The book: Friends are a constant presence in our lives, yet friendship itself is difficult to define. Even Michel de Montaigne, author of the seminal essay “Of Friendship,” found it nearly impossible to account for the great friendships of his life. Why is something so commonplace and universal so hard to grasp?
In On Friendship, Alexander Nehamas *71 explores the long philosophical tradition on friendship, from Aristotle to Emerson and beyond, drawing on examples from literature, art, drama, and his own life. Nehamas argues that for centuries, friendship was as much a public relationship as a private one — inseparable from politics and commerce and favors and perks. Now that it is more firmly in the private realm, close friendship is central to the good life, he says.
Friendship has a “double face,” according to Nehamas. Although it often brings pleasures and benefits, it can be a source of profound disappointment, and even though it can be founded in immorality, it is still a great good, in both the philosophical and the everyday sense. On Friendship sheds light on why we love our friends — and how in doing so we come to better understand ourselves.
The author: Alexander Nehamas is the Carpenter professor in the humanities at Princeton and is a professor of philosophy and comparative literature. He is a fellow of the American Academy of Arts and Sciences and has written books on art, literature, and authenticity, among other subjects.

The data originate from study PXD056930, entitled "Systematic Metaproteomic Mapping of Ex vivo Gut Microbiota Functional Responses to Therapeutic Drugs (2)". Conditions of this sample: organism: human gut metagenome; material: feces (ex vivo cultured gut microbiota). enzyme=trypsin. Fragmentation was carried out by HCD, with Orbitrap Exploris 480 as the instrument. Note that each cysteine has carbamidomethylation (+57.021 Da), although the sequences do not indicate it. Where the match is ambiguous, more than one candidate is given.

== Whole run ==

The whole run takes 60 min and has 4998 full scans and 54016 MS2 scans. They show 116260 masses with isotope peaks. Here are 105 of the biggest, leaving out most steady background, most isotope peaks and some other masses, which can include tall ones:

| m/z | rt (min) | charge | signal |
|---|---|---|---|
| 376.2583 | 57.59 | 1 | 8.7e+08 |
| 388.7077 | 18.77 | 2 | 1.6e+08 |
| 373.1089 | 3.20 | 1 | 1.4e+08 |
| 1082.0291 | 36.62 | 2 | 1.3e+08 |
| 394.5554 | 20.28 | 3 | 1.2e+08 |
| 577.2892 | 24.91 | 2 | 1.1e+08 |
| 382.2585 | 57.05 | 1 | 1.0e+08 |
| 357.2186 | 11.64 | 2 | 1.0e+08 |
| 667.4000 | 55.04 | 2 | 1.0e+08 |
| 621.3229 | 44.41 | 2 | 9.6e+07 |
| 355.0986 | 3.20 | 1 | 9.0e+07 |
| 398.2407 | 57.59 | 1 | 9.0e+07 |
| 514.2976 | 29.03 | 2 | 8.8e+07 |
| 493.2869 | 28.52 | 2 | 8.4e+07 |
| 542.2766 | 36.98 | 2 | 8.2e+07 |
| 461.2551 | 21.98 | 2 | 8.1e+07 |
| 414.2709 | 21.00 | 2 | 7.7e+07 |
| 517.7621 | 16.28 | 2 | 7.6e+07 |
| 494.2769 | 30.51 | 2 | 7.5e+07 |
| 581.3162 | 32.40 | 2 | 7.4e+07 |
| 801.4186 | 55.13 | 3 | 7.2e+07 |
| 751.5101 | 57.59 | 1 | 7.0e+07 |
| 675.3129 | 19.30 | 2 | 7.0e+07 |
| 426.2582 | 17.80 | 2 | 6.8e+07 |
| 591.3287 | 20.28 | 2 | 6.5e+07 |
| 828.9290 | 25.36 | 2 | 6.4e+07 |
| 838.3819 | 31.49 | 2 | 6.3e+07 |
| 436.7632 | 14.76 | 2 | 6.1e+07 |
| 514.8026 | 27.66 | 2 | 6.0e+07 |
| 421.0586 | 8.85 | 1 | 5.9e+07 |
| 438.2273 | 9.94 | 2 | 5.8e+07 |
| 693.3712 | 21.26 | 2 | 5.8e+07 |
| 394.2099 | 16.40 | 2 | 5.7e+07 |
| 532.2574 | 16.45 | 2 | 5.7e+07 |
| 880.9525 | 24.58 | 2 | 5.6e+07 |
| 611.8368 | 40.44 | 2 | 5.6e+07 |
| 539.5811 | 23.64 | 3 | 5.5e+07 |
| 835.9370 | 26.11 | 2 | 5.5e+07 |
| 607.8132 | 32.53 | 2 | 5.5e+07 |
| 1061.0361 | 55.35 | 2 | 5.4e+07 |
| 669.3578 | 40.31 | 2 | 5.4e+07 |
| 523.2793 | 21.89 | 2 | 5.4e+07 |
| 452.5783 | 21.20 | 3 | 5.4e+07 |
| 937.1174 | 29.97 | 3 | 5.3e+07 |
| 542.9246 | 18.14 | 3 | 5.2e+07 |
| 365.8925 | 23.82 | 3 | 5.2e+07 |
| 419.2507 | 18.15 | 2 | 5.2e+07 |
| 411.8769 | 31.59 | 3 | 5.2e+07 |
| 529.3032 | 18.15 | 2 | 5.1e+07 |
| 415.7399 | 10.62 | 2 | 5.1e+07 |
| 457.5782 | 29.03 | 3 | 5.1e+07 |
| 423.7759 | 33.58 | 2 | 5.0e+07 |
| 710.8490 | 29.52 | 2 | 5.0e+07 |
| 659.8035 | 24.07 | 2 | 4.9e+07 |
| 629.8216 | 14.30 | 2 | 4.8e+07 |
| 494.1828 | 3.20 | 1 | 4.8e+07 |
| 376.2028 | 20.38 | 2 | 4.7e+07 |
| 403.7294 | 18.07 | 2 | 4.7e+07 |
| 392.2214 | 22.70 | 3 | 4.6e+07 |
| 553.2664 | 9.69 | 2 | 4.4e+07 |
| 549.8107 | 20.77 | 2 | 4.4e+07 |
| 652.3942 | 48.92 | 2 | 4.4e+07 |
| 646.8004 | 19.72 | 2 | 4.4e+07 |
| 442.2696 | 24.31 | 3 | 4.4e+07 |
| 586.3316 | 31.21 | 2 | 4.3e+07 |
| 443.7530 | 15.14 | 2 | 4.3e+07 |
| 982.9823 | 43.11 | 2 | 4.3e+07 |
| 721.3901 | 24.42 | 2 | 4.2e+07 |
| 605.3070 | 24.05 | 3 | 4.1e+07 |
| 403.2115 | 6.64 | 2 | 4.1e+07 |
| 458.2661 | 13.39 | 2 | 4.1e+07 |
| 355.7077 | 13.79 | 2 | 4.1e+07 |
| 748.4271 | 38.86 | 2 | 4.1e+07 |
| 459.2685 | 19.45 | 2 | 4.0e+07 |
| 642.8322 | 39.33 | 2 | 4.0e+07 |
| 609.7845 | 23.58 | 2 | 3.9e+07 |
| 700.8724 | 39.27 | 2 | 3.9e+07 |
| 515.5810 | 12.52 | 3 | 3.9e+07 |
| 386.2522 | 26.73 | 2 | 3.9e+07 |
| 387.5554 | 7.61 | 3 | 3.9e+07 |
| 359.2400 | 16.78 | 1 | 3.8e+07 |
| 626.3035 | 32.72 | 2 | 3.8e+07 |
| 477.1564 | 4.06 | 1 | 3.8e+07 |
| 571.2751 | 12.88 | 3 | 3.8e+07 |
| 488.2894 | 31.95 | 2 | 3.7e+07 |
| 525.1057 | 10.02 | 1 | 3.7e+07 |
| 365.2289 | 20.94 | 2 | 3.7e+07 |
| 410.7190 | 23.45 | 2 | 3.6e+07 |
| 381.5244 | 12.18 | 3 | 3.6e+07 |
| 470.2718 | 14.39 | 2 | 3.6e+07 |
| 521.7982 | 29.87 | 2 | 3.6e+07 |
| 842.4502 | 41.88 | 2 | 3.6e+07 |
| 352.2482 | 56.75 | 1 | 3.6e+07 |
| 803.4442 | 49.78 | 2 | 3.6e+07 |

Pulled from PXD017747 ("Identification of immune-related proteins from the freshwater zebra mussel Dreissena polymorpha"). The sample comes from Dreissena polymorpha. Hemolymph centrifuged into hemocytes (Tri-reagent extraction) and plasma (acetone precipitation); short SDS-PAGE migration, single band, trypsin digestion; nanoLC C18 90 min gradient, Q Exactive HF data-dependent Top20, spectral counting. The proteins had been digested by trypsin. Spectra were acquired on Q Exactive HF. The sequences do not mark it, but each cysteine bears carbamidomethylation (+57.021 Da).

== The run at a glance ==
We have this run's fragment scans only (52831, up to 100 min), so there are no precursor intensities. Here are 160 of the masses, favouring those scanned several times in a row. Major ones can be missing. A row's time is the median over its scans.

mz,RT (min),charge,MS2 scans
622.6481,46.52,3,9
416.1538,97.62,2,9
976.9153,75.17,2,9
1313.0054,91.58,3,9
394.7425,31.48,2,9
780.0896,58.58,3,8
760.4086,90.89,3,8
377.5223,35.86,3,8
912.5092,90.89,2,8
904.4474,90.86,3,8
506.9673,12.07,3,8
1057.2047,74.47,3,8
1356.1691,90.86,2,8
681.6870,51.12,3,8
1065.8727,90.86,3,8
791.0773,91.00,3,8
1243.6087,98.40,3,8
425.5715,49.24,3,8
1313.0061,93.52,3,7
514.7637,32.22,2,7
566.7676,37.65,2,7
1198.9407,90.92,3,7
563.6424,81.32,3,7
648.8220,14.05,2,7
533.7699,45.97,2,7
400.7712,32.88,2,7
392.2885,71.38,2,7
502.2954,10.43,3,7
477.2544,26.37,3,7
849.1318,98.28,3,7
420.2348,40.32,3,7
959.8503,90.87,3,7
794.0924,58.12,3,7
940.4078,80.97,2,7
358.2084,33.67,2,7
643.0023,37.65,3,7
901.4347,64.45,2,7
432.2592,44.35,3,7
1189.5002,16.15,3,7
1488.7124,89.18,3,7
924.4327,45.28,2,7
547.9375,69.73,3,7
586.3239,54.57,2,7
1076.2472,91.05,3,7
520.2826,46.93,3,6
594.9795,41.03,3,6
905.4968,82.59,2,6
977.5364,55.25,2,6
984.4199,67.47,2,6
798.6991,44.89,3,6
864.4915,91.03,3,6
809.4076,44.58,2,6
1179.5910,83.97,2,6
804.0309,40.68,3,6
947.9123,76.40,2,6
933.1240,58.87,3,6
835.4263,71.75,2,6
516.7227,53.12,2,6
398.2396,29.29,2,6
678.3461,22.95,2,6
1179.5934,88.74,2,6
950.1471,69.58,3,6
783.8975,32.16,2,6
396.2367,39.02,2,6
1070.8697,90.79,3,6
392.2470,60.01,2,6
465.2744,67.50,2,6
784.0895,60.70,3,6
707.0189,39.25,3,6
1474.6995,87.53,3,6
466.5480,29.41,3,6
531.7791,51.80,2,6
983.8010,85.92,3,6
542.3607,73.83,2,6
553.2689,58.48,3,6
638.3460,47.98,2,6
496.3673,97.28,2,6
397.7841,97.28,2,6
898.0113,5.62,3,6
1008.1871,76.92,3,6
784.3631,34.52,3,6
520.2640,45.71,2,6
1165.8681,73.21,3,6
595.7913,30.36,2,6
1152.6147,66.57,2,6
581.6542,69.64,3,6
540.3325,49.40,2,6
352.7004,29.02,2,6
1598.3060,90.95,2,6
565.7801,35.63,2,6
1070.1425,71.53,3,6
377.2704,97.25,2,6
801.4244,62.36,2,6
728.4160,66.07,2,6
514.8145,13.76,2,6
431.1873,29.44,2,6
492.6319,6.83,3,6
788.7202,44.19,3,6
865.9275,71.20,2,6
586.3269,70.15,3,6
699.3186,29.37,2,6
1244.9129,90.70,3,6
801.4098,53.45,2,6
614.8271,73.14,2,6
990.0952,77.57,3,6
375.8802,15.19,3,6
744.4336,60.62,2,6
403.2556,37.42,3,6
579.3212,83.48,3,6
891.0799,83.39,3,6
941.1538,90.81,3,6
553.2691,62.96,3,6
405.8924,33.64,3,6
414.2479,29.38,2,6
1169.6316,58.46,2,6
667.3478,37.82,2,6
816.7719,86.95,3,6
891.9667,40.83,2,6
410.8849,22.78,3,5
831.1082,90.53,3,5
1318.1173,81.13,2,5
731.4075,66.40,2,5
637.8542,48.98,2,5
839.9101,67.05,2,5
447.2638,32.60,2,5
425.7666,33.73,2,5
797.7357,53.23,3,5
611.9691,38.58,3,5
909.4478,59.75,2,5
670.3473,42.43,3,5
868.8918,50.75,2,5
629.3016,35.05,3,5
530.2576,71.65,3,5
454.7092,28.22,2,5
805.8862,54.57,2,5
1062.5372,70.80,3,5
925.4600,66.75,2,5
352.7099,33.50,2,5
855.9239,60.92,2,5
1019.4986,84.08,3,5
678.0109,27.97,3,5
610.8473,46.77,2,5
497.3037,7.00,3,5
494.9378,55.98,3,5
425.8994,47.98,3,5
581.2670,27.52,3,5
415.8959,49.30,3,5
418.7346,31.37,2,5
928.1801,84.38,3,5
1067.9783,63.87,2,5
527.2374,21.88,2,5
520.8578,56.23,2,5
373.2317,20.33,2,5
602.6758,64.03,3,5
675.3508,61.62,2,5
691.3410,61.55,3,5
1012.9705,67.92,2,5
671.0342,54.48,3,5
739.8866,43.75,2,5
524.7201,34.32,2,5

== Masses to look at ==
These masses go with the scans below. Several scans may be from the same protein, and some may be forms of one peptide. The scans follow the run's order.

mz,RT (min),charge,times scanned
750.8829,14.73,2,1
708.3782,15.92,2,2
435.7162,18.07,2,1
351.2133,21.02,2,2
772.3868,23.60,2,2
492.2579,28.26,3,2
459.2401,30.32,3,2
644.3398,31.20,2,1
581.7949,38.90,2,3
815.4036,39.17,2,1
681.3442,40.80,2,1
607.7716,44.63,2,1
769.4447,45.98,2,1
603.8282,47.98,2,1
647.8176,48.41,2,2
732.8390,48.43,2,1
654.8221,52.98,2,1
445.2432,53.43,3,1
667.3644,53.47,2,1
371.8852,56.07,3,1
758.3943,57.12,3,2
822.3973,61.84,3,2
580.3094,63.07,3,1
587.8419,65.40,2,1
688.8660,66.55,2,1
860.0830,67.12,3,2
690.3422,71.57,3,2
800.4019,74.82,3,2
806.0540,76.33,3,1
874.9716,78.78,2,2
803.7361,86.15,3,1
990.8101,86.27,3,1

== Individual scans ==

Opening lines: “None of us would ever want to live without friends, according to Aristotle, even if we had every other good in the world. Aristotle wrote a long time ago — in the fourth century BC — but time has done little to cast doubt on his praise of friendship: friends may have enemies; friendship itself does not.”
Reviews: Joyce Carol Oates says, “Nehamas… has written a far-ranging, meticulously researched yet warmly personal account of the mysterious phenomenon known as friendship.” The Library Journal says, “with the social media ‘friending’ mind-set prevalent in today’s society, Nehamas’ treatise of the subject is timely and significant.”